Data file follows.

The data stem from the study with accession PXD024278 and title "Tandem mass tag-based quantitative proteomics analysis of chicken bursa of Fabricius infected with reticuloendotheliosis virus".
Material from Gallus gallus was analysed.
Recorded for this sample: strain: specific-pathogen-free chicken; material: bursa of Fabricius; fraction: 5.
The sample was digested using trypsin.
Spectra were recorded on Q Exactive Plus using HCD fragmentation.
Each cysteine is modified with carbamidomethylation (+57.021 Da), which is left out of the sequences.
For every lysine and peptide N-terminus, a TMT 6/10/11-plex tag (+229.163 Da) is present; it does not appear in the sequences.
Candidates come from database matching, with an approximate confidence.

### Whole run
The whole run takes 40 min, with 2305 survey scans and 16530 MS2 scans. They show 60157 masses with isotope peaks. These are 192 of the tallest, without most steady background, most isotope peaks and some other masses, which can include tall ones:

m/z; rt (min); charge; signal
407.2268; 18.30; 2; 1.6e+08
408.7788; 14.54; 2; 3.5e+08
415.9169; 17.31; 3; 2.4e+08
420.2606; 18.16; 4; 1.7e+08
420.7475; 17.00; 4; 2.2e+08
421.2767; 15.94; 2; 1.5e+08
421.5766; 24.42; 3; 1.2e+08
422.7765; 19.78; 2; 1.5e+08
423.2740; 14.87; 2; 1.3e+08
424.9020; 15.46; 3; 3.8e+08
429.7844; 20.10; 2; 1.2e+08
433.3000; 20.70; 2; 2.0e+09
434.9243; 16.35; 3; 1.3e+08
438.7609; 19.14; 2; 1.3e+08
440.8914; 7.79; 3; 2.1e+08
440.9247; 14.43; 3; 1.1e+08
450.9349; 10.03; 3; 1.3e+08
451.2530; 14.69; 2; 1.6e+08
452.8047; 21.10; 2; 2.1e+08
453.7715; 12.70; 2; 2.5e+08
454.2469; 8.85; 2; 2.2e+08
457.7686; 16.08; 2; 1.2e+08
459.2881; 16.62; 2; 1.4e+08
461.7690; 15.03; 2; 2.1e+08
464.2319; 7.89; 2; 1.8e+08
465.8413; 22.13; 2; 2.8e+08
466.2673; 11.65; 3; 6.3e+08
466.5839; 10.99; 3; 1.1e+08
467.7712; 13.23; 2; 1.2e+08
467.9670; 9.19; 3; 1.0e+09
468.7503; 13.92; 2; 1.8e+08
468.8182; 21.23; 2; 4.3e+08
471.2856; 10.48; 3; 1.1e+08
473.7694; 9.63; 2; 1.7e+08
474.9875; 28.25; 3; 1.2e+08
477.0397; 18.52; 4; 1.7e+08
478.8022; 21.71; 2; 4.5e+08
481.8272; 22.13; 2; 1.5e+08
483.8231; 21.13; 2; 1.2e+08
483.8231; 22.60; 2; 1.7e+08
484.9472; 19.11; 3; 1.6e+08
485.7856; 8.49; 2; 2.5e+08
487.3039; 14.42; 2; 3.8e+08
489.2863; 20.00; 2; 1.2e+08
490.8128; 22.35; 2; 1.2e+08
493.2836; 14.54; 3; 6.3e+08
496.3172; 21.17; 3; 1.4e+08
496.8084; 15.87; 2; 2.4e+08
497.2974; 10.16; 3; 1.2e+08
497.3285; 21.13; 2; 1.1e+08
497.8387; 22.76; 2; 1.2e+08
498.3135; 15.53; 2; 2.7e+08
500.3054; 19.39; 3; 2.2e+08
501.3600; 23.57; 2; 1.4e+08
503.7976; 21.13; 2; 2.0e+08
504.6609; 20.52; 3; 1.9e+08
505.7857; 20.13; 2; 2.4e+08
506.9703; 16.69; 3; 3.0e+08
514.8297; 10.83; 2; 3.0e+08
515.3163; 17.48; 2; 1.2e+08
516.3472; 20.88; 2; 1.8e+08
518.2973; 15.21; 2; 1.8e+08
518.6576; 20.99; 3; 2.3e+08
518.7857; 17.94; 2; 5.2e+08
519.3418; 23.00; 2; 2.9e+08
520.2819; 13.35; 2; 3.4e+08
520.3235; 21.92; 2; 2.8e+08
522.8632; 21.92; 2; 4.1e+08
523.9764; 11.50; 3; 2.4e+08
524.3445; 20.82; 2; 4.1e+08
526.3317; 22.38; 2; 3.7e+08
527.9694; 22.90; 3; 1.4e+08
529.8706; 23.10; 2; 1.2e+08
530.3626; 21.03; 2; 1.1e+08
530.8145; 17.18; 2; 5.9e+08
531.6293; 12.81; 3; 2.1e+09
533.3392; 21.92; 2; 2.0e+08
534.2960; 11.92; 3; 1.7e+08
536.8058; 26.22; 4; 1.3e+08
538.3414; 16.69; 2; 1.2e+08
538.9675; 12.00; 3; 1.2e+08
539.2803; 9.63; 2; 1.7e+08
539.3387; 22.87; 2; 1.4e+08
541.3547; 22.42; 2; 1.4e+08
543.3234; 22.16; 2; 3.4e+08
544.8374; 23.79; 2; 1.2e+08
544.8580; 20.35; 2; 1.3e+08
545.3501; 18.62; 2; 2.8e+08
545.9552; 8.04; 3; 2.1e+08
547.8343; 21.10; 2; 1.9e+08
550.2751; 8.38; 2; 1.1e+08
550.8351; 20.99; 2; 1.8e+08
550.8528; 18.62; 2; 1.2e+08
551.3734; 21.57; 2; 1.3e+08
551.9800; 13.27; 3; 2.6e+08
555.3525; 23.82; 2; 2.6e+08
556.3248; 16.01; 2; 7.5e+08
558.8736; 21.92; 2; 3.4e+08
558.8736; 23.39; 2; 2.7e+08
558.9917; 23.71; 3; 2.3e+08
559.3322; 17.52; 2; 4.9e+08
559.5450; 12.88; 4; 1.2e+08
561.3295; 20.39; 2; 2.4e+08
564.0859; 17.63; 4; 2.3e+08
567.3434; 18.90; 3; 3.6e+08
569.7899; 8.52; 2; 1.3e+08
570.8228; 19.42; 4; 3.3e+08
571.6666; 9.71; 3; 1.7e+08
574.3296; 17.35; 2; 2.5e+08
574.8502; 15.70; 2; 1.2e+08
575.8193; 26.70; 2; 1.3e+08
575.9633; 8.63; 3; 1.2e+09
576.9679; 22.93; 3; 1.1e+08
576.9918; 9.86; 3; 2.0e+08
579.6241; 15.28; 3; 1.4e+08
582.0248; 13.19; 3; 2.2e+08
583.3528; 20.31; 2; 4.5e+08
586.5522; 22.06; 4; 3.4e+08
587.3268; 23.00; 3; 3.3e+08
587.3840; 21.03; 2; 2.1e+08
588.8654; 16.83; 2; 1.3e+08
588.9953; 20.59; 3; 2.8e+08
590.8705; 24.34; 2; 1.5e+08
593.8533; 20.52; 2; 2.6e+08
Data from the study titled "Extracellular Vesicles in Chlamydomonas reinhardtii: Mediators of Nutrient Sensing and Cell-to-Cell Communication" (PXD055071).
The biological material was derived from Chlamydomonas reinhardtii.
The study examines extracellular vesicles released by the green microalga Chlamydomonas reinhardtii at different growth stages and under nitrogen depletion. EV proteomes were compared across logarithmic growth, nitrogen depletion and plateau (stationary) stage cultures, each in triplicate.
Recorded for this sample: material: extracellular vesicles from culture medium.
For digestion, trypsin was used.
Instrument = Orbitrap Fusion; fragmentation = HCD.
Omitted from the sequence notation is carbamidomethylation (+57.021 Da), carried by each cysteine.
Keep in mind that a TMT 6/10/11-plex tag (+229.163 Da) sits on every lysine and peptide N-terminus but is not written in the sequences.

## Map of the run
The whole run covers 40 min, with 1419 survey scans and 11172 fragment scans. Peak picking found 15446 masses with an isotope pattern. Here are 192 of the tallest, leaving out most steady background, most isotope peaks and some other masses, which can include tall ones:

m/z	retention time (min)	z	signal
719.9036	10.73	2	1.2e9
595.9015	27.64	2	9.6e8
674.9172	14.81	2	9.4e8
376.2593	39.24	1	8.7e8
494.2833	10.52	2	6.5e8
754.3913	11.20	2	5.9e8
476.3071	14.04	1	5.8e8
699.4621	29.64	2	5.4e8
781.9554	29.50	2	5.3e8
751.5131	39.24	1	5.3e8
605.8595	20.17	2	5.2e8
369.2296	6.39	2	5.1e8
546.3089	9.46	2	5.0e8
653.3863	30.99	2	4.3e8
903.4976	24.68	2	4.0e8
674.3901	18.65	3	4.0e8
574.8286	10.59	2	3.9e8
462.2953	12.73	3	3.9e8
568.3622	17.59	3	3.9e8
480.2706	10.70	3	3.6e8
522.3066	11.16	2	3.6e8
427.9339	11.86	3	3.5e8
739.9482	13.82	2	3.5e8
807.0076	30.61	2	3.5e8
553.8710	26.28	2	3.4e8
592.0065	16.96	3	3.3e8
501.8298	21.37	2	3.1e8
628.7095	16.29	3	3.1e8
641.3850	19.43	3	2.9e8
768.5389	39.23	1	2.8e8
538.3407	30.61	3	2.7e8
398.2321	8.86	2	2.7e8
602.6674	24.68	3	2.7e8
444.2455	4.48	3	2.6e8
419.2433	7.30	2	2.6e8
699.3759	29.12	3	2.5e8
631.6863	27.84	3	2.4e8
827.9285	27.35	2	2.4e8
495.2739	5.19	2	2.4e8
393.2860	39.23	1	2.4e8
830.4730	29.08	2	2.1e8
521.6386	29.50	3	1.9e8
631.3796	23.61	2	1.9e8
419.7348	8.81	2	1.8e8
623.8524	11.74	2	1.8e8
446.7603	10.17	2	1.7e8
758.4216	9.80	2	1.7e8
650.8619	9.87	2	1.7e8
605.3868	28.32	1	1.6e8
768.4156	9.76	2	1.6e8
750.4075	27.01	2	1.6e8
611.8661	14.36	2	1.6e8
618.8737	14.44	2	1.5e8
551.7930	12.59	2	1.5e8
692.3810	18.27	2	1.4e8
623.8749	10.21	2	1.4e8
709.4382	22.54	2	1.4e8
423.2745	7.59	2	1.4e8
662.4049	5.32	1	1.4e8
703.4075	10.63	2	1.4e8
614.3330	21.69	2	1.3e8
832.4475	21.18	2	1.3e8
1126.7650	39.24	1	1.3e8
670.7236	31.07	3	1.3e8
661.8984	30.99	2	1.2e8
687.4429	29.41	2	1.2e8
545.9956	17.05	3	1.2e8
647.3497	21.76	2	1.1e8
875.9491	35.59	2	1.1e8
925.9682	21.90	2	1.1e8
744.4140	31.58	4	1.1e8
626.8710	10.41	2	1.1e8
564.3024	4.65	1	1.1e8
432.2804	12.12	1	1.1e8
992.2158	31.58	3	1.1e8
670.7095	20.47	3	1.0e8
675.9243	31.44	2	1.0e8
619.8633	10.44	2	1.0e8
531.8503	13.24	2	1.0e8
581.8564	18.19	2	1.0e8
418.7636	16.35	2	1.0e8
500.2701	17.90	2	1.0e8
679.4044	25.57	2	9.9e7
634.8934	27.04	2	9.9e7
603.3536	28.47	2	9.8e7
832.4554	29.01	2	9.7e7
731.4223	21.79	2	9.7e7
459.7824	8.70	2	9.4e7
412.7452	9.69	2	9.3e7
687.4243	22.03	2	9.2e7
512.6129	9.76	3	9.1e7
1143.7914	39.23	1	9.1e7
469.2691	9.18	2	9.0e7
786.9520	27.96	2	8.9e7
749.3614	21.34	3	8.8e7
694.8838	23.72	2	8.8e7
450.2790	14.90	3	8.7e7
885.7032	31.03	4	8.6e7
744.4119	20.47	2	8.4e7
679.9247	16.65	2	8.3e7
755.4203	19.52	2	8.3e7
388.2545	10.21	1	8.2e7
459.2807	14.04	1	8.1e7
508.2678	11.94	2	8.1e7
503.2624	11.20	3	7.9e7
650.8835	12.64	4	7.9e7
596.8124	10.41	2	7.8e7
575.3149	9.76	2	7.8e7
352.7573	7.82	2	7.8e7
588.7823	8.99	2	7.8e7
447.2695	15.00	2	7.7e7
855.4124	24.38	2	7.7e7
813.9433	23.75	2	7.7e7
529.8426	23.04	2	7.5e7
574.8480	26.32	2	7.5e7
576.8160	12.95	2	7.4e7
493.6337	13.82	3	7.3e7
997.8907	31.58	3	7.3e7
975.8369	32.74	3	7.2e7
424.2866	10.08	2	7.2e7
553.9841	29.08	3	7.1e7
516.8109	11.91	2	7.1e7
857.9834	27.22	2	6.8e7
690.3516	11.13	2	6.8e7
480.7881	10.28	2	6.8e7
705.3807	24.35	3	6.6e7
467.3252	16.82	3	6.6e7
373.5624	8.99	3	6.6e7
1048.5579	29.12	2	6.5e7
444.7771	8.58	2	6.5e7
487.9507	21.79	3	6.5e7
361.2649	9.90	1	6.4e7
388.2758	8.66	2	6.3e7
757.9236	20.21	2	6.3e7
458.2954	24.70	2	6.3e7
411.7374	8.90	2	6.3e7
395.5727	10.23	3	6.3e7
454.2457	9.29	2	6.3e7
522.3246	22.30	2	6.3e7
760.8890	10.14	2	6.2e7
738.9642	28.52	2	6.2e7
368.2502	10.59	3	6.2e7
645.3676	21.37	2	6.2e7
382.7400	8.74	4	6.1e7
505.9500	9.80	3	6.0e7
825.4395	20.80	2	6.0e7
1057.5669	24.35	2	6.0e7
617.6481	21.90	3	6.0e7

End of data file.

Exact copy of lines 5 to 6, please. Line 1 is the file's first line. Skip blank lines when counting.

Spectra were recorded on Q Exactive Plus using HCD fragmentation.
Each cysteine is modified with carbamidomethylation (+57.021 Da), which is left out of the sequences.